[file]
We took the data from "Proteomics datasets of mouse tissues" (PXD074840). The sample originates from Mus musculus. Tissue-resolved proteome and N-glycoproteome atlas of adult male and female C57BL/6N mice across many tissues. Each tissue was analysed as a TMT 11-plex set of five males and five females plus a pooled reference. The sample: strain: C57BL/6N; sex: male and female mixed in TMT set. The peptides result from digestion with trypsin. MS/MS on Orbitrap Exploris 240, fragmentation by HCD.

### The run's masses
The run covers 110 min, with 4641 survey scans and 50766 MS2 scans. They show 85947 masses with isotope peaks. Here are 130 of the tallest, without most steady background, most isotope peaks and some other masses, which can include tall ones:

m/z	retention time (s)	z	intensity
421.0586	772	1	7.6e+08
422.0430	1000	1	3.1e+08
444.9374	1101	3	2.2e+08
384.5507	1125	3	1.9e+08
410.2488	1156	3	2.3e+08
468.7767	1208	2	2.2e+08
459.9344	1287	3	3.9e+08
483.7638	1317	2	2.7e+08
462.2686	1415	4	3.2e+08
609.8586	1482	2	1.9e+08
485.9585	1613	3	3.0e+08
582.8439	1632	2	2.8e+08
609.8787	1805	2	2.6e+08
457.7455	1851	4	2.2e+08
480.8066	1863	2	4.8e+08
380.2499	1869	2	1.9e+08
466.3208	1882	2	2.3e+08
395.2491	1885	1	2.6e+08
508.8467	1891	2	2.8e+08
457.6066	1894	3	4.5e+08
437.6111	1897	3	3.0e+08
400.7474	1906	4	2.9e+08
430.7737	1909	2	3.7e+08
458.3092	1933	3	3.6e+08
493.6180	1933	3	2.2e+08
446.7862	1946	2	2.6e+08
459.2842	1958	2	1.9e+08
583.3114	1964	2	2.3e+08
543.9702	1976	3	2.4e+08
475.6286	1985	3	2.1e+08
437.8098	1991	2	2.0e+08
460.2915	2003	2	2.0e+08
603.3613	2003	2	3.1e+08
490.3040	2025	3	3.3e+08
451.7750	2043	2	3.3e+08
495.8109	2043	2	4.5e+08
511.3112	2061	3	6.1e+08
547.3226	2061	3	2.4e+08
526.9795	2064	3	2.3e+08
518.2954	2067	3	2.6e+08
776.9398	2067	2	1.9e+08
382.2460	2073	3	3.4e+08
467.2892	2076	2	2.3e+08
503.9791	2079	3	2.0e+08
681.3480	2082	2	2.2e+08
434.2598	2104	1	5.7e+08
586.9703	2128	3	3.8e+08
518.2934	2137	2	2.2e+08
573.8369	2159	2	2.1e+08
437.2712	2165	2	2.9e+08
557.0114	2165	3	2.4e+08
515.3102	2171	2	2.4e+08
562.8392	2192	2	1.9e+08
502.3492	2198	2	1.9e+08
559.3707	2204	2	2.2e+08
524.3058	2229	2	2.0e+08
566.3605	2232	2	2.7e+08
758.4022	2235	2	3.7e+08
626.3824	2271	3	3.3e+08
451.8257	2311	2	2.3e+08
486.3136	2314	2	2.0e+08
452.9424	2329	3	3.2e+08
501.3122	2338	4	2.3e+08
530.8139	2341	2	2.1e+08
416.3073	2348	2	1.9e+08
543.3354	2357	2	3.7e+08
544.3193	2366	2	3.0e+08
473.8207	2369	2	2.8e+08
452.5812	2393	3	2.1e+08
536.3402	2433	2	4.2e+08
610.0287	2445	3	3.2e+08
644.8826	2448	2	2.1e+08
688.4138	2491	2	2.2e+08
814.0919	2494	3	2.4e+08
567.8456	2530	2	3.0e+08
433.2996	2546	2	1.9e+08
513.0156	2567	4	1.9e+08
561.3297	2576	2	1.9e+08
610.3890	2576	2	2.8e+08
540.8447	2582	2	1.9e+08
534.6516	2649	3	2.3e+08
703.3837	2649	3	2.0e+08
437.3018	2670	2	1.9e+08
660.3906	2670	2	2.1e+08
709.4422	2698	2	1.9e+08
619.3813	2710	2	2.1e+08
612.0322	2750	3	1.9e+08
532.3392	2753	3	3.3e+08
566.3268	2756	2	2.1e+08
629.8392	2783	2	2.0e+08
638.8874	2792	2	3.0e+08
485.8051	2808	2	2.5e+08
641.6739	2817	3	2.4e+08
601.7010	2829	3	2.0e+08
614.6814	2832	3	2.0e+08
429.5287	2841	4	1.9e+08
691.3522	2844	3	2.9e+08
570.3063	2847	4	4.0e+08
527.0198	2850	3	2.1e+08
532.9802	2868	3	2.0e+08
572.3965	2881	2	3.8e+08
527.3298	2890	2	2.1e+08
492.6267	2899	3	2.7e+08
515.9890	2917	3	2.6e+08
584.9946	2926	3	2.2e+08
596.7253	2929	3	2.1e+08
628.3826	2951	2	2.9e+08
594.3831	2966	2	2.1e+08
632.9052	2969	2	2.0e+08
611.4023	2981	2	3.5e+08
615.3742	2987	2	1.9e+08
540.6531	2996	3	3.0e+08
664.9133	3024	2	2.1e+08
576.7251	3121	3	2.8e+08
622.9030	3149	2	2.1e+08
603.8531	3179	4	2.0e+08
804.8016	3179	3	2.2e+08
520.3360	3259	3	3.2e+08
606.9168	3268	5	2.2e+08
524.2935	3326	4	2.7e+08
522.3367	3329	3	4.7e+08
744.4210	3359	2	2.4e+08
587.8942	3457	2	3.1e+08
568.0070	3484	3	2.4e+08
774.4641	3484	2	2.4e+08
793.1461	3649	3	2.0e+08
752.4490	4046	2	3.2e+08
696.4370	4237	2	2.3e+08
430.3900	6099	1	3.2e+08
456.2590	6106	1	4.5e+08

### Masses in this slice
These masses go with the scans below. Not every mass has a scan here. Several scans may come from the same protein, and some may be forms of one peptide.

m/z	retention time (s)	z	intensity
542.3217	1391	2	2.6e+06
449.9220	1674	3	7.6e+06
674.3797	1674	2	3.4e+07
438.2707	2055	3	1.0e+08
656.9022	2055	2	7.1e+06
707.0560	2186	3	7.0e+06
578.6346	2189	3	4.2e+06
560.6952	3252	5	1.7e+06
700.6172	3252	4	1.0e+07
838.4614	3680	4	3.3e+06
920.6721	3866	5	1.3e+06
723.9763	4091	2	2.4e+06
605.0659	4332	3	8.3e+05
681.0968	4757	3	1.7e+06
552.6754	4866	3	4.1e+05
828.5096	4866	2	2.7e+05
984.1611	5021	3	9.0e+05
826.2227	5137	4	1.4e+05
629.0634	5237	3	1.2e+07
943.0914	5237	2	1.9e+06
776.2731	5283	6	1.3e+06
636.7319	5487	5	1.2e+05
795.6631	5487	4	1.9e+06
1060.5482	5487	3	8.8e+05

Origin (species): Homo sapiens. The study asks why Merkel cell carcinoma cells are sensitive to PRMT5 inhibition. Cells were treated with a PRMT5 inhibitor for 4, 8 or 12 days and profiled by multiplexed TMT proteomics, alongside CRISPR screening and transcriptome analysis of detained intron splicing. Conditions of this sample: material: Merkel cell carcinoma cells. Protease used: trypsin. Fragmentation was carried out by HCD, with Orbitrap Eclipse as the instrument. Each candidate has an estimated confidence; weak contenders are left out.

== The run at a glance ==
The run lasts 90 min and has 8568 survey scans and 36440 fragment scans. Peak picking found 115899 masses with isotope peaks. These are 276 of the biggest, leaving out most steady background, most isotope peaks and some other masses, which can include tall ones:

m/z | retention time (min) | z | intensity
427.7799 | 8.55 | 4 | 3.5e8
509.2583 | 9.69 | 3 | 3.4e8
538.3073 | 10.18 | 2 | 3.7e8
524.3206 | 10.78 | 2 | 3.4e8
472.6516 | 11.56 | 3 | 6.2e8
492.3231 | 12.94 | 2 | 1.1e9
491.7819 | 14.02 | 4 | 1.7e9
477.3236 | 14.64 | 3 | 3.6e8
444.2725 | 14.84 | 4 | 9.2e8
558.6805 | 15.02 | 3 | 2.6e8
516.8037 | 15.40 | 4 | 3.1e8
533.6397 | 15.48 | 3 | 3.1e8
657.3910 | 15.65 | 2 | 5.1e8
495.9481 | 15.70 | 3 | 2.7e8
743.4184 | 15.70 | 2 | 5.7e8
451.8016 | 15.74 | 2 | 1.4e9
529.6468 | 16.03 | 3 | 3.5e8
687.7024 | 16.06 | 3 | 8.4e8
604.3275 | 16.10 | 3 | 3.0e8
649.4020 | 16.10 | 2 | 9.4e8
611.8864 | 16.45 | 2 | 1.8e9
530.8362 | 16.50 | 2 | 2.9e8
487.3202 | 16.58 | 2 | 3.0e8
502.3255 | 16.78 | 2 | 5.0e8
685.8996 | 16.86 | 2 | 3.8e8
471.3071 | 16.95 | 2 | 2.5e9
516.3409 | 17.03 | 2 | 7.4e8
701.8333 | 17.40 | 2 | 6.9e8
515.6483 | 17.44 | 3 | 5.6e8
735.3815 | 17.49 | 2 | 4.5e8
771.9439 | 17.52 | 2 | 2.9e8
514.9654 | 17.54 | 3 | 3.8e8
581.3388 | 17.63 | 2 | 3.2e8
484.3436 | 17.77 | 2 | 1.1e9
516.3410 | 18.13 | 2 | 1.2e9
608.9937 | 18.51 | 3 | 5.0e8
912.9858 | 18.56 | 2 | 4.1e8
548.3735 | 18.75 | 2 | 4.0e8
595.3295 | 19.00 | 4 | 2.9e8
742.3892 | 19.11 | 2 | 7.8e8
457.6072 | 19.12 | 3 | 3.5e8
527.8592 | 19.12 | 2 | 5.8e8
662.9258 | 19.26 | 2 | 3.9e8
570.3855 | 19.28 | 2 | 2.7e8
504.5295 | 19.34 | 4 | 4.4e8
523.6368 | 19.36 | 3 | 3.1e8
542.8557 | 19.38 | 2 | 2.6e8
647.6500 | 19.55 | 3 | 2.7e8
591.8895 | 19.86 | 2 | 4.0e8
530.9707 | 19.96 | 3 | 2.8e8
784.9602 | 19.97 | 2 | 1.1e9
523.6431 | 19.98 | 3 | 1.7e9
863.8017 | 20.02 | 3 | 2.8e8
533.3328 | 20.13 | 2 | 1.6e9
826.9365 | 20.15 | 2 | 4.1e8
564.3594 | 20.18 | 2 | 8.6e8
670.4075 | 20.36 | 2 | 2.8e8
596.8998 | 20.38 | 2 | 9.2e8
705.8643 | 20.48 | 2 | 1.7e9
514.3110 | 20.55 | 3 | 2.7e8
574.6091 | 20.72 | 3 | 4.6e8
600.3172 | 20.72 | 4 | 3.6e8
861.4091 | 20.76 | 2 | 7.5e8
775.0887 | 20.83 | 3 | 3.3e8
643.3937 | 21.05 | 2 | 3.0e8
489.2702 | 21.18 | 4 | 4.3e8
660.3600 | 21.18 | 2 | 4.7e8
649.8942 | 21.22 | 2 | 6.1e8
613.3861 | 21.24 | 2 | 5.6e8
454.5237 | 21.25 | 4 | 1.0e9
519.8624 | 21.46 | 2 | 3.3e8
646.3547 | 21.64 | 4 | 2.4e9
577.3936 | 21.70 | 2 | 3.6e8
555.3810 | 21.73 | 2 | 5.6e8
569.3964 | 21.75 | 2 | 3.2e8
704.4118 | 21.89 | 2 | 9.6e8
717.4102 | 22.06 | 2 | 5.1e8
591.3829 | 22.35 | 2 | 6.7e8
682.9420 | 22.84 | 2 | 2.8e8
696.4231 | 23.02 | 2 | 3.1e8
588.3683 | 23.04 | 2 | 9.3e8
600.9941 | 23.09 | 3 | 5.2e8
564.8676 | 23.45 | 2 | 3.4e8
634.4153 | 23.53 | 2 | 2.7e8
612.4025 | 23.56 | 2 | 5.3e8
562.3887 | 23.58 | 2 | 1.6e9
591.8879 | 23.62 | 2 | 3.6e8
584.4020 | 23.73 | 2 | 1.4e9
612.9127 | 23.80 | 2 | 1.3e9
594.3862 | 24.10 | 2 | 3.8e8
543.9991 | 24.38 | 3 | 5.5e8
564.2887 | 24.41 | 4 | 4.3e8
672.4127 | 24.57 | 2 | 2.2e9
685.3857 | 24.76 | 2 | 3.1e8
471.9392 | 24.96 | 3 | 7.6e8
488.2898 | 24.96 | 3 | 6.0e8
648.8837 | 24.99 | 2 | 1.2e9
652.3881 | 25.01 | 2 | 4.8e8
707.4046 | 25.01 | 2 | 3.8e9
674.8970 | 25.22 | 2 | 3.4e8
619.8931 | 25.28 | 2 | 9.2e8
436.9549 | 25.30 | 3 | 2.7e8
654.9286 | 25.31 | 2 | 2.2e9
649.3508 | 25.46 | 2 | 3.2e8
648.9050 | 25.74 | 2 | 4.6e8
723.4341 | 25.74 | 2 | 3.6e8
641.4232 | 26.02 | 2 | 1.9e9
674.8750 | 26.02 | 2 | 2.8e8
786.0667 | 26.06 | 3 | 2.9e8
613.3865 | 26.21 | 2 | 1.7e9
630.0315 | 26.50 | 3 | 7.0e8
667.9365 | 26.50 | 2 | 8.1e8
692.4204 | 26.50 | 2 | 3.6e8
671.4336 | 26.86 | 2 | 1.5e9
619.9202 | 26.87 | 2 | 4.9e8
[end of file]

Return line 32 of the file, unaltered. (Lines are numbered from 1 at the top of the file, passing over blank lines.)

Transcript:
583.3114	1964	2	2.3e+08